Unity has built-in support for the Beast lightmapper, a powerful tool that will bake static shadows onto your level, cutting down on the realtime impact of calculating shadows every frame. You can set how detailed and how strong the shadows are, which lights will be casting shadows and which objects will receive these static shadows, then click bake and Beast will automatically create very detailed lightmaps for you in a relatively speedy process. Back in the editor, there are four different types of light – point lights are like light bulbs and provide light emanating from a point in space which falls off with distance, directional lights act like the Sun and provide uniform light in one direction across the whole level, spotlights are self-explanatory and provide a cone of light from a point which falls off with distance like the point light, and area lights which are Pro-only, so I have no idea how they work. One massive drawback to Unity Free is the lack of realtime shadows – only one directional light is allowed to produce realtime shadows in Free, but no point lights or spotlights will cast realtime shadows, a truly disappointing omission, but not one that’s so huge as to prevent you making a good game with Unity Free.


This is the sort of result you’ll get after creating lightmaps. These are the plastered on top of your game geometry to simulate lighting.

Nvidia’s PhysX Physics Engine

Unity uses the PhysX physics engine developed by Nvidia. It’s a very comprehensively constructed engine, handling collisions between objects, applying forces and gravity to them, and moving objects realistically due to the acceleration produced by these forces, all while allowing complete realtime modification through scripting. I use this functionality a lot while developing with Unity, so having so many functions available is helpful. Not only can forces be applied to objects in one direction, but explosion forces can be applied from a point in space to all nearby rigidbodies (physics-affected objects have a Rigidbody component applied), object’s masses or drag can be modified directly to affect motion, and collisions can be used to initiate events in-game. The physics engine supports the use of joints too, such as hinges or springs, and it works in both 2D and 3D, with dedicated components and functions available for both.


Explosions, just one of the effects you can achieve with the physics engine. And yes, this is my game, which you should be following by now.

Shuriken Particle Systems

Particles are important for applying a final touch to a game. Whether the particle effects are just debris from a gunshot or something much larger like a collapsing bridge, they add a lot to any game. Unity uses its own particle system, Shuriken, to handle particle effects. This is completely customisable as with everything else in Unity, allowing you to modify the speed, direction, rotation and size of individual particles, and change these over time too. Then you can change the force applied over time, the colour, transparency and lifetime too, as well as the particle texture which can be a spritesheet as opposed to a single texture, allowing a lot of room for creating the effect you desire. The particle themselves can simply be billboard textures, so they always face the camera, or a mesh, so physical 3D objects are emitted by the system, and they can even handle collisions, with different levels of quality to preserve performance if needed and the option for collision callback messages to be sent to scripts, so you can make events occur when a particle hits a surface. If you don’t have the time or resources for this, there’s plenty of particle systems on the Asset Store.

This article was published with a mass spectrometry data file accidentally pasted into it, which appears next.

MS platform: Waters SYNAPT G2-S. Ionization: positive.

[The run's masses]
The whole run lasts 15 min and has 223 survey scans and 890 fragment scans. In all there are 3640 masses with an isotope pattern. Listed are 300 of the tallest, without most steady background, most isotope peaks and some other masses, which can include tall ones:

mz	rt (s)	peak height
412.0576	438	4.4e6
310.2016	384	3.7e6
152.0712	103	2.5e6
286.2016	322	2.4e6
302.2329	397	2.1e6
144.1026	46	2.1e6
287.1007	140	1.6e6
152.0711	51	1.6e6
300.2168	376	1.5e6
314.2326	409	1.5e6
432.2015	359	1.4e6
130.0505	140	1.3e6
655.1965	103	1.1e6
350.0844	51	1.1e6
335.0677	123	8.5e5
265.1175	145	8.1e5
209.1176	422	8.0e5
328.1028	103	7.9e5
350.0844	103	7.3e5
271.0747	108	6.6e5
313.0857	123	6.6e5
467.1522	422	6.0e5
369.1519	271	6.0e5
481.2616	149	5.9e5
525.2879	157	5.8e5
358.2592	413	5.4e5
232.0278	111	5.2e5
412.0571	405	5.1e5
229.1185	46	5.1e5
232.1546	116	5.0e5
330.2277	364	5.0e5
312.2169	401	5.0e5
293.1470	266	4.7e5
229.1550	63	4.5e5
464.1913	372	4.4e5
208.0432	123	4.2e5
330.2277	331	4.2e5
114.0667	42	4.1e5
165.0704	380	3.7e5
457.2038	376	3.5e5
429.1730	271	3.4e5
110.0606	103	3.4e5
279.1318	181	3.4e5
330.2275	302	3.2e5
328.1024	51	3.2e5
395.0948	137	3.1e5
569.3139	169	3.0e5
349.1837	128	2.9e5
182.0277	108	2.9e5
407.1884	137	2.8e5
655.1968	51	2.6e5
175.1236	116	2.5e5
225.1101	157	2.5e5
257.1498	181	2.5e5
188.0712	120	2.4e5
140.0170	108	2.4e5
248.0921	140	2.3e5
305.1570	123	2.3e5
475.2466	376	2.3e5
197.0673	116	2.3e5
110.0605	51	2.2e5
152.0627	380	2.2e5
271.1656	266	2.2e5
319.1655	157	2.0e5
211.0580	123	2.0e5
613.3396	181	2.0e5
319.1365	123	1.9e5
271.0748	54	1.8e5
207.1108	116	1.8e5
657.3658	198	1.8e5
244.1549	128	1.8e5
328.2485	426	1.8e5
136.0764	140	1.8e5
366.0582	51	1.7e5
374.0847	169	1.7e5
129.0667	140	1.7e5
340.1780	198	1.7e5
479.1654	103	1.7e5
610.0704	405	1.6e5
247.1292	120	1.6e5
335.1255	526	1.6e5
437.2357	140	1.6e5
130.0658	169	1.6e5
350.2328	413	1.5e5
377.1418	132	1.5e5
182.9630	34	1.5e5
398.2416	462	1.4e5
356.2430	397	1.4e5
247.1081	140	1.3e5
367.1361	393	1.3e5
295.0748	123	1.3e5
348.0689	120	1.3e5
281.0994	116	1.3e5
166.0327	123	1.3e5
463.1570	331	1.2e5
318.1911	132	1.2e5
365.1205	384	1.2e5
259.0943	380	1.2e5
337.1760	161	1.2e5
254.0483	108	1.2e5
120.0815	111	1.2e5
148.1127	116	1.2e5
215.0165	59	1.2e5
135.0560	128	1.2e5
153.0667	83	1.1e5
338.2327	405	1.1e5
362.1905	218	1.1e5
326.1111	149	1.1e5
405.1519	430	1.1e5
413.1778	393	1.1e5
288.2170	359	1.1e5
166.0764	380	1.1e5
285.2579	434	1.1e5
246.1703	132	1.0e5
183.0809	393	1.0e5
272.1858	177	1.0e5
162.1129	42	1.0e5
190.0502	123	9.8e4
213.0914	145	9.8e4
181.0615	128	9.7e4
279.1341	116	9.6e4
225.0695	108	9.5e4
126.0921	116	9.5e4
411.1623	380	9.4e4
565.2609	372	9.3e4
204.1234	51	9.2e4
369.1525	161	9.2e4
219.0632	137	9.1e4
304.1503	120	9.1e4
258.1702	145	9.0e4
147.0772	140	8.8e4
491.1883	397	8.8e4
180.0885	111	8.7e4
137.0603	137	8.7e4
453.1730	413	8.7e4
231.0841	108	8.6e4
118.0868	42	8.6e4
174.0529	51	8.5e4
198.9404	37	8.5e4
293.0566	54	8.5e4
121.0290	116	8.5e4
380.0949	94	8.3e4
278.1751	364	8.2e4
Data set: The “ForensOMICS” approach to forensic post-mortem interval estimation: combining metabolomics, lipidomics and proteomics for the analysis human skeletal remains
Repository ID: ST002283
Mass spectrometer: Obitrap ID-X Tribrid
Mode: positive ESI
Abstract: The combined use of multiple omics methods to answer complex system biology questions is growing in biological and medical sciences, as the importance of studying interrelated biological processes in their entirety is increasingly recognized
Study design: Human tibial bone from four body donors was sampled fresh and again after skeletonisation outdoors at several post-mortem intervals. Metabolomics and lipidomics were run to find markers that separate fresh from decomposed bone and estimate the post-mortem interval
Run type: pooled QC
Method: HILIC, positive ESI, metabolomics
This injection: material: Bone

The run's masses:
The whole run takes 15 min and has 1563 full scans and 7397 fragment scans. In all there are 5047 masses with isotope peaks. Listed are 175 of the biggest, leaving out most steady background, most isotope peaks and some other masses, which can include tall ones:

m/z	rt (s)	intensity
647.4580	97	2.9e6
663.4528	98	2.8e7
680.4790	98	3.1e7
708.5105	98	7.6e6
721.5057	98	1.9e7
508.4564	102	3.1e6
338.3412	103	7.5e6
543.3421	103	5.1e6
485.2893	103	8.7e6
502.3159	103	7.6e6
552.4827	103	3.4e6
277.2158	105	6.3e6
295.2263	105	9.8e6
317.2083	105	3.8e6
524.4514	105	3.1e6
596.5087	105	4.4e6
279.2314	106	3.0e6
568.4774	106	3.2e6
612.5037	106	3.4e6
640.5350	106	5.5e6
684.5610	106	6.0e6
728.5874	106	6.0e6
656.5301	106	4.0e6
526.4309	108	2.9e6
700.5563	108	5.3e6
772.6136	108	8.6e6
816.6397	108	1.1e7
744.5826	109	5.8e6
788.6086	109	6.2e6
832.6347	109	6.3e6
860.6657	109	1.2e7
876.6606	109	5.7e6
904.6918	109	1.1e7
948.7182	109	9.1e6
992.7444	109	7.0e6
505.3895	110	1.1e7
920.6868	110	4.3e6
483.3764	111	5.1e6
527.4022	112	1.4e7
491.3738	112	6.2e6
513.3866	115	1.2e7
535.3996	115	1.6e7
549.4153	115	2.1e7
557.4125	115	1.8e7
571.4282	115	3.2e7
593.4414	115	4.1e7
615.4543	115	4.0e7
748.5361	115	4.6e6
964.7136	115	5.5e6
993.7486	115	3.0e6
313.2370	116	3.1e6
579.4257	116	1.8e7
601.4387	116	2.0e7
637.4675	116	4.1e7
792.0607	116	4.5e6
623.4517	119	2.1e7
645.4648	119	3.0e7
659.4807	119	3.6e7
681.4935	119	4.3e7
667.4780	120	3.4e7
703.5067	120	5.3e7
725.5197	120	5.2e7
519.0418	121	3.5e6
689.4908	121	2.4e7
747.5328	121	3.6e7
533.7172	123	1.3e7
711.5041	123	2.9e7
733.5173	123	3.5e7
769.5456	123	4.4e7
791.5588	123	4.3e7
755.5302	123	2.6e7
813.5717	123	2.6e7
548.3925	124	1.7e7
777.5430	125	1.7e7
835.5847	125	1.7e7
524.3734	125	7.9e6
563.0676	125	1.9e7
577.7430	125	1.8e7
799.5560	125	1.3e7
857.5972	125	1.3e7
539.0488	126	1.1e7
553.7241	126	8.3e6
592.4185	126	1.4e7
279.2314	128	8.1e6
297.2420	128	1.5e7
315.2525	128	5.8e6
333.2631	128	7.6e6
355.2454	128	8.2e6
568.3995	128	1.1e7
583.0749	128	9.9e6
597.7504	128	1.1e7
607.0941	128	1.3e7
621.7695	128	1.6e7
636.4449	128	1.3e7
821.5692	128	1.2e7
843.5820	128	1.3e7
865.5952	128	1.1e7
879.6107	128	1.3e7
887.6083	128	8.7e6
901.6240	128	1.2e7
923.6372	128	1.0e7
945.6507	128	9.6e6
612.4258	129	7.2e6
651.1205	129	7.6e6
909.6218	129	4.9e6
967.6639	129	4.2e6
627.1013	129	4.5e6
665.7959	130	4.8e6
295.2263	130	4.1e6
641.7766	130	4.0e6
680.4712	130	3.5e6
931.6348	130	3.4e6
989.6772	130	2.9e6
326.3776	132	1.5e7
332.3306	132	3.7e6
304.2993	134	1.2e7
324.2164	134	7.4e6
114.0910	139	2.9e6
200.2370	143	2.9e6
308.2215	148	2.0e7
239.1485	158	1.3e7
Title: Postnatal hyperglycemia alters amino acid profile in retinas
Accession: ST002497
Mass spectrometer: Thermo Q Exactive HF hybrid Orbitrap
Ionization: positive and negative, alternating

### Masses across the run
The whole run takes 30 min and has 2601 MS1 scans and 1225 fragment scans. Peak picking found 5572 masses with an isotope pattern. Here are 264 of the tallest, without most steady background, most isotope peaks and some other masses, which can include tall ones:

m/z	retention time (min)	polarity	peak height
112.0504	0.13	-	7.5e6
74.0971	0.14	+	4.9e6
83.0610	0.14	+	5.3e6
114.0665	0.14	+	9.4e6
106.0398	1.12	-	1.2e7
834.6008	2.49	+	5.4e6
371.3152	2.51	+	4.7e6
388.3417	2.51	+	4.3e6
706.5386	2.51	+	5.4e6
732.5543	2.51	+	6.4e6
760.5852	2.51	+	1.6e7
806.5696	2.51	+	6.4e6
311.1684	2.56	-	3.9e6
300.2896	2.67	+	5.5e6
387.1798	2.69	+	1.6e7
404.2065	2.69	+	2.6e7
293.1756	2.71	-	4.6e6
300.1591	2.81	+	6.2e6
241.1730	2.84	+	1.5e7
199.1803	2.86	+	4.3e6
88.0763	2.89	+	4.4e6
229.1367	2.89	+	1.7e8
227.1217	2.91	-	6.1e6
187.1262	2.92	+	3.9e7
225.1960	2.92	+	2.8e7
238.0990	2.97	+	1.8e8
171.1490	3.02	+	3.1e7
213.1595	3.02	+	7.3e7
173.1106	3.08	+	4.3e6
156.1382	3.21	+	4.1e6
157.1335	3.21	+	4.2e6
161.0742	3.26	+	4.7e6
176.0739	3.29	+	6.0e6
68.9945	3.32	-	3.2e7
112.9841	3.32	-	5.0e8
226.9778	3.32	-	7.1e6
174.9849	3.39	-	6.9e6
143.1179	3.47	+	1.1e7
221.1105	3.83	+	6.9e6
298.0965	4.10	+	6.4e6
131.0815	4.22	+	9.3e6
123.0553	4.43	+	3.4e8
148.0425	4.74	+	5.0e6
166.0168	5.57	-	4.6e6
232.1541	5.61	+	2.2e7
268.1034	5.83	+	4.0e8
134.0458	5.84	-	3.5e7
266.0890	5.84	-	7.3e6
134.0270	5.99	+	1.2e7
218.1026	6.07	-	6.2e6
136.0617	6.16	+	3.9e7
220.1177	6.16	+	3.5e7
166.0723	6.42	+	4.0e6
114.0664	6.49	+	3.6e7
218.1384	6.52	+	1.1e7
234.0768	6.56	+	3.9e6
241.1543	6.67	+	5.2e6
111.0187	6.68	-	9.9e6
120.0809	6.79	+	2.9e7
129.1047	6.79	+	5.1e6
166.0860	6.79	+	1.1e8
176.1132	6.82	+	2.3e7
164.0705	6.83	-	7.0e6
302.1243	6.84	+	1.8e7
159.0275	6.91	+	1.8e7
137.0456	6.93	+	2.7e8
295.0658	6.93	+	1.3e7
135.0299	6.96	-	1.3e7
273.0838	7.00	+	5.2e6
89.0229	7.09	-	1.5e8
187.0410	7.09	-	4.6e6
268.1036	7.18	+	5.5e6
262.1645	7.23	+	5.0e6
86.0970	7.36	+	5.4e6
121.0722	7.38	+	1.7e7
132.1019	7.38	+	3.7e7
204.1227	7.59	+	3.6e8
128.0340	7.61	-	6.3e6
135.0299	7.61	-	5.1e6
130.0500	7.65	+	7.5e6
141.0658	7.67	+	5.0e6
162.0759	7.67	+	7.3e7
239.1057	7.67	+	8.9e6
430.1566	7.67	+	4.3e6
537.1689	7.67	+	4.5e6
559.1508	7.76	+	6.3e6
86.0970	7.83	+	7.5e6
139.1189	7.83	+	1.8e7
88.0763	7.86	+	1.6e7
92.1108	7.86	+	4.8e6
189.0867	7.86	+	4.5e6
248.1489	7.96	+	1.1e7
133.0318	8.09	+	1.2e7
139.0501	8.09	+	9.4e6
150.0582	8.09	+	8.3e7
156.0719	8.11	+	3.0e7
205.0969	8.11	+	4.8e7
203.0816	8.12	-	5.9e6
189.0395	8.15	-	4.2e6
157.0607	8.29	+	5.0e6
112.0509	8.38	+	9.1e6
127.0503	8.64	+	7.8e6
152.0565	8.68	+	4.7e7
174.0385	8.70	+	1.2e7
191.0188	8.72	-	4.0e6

These are some of the many variables you can choose from when making a particle system. The grey bars can be expanded to give even more variables and many can be disabled if not needed.


Unity also has a terrain generation feature. A terrain is simply a large mesh that will make up the majority of the ground of your level, with a terrain collider attached to it and the ability to add multiple textures to the surface to represent realistic ground. To create a terrain, you can go to GameObject->Create other->Terrain, then you’ll need to select its size and height. If you select something a little too big then that’s not a problem, you’ll just have to improvise and construct your world so some areas are blocked off, but make sure it’s not too small or you’ll have problems, because it’s a bad idea to resize a terrain you’ve already shaped and textured (something I’ve found out the hard way multiple times in the past). Initially, you can carve out the shape of your terrain using the raise, lower and smooth terrain brushes, which have options for the opacity and size of the brush, then you can paint the terrain with multiple, blend-able textures. It’s an easy-to-use but powerful feature, and is highly optimised so it should even work well for mobile projects. You then have the ability to add static meshes to the environment, such as trees, rocks or grass, which will be ‘batched together’ for increased performance. If that wasn’t enough, Unity has a very detailed tree editor, allowing for the randomisation of trees so a variety of shapes and sizes will be distributed across the environment.


This terrain is from an old, abandoned project of mine. The trees are very slightly different from one another to mimic natural deviations in tree shapes and sizes.

Speed of development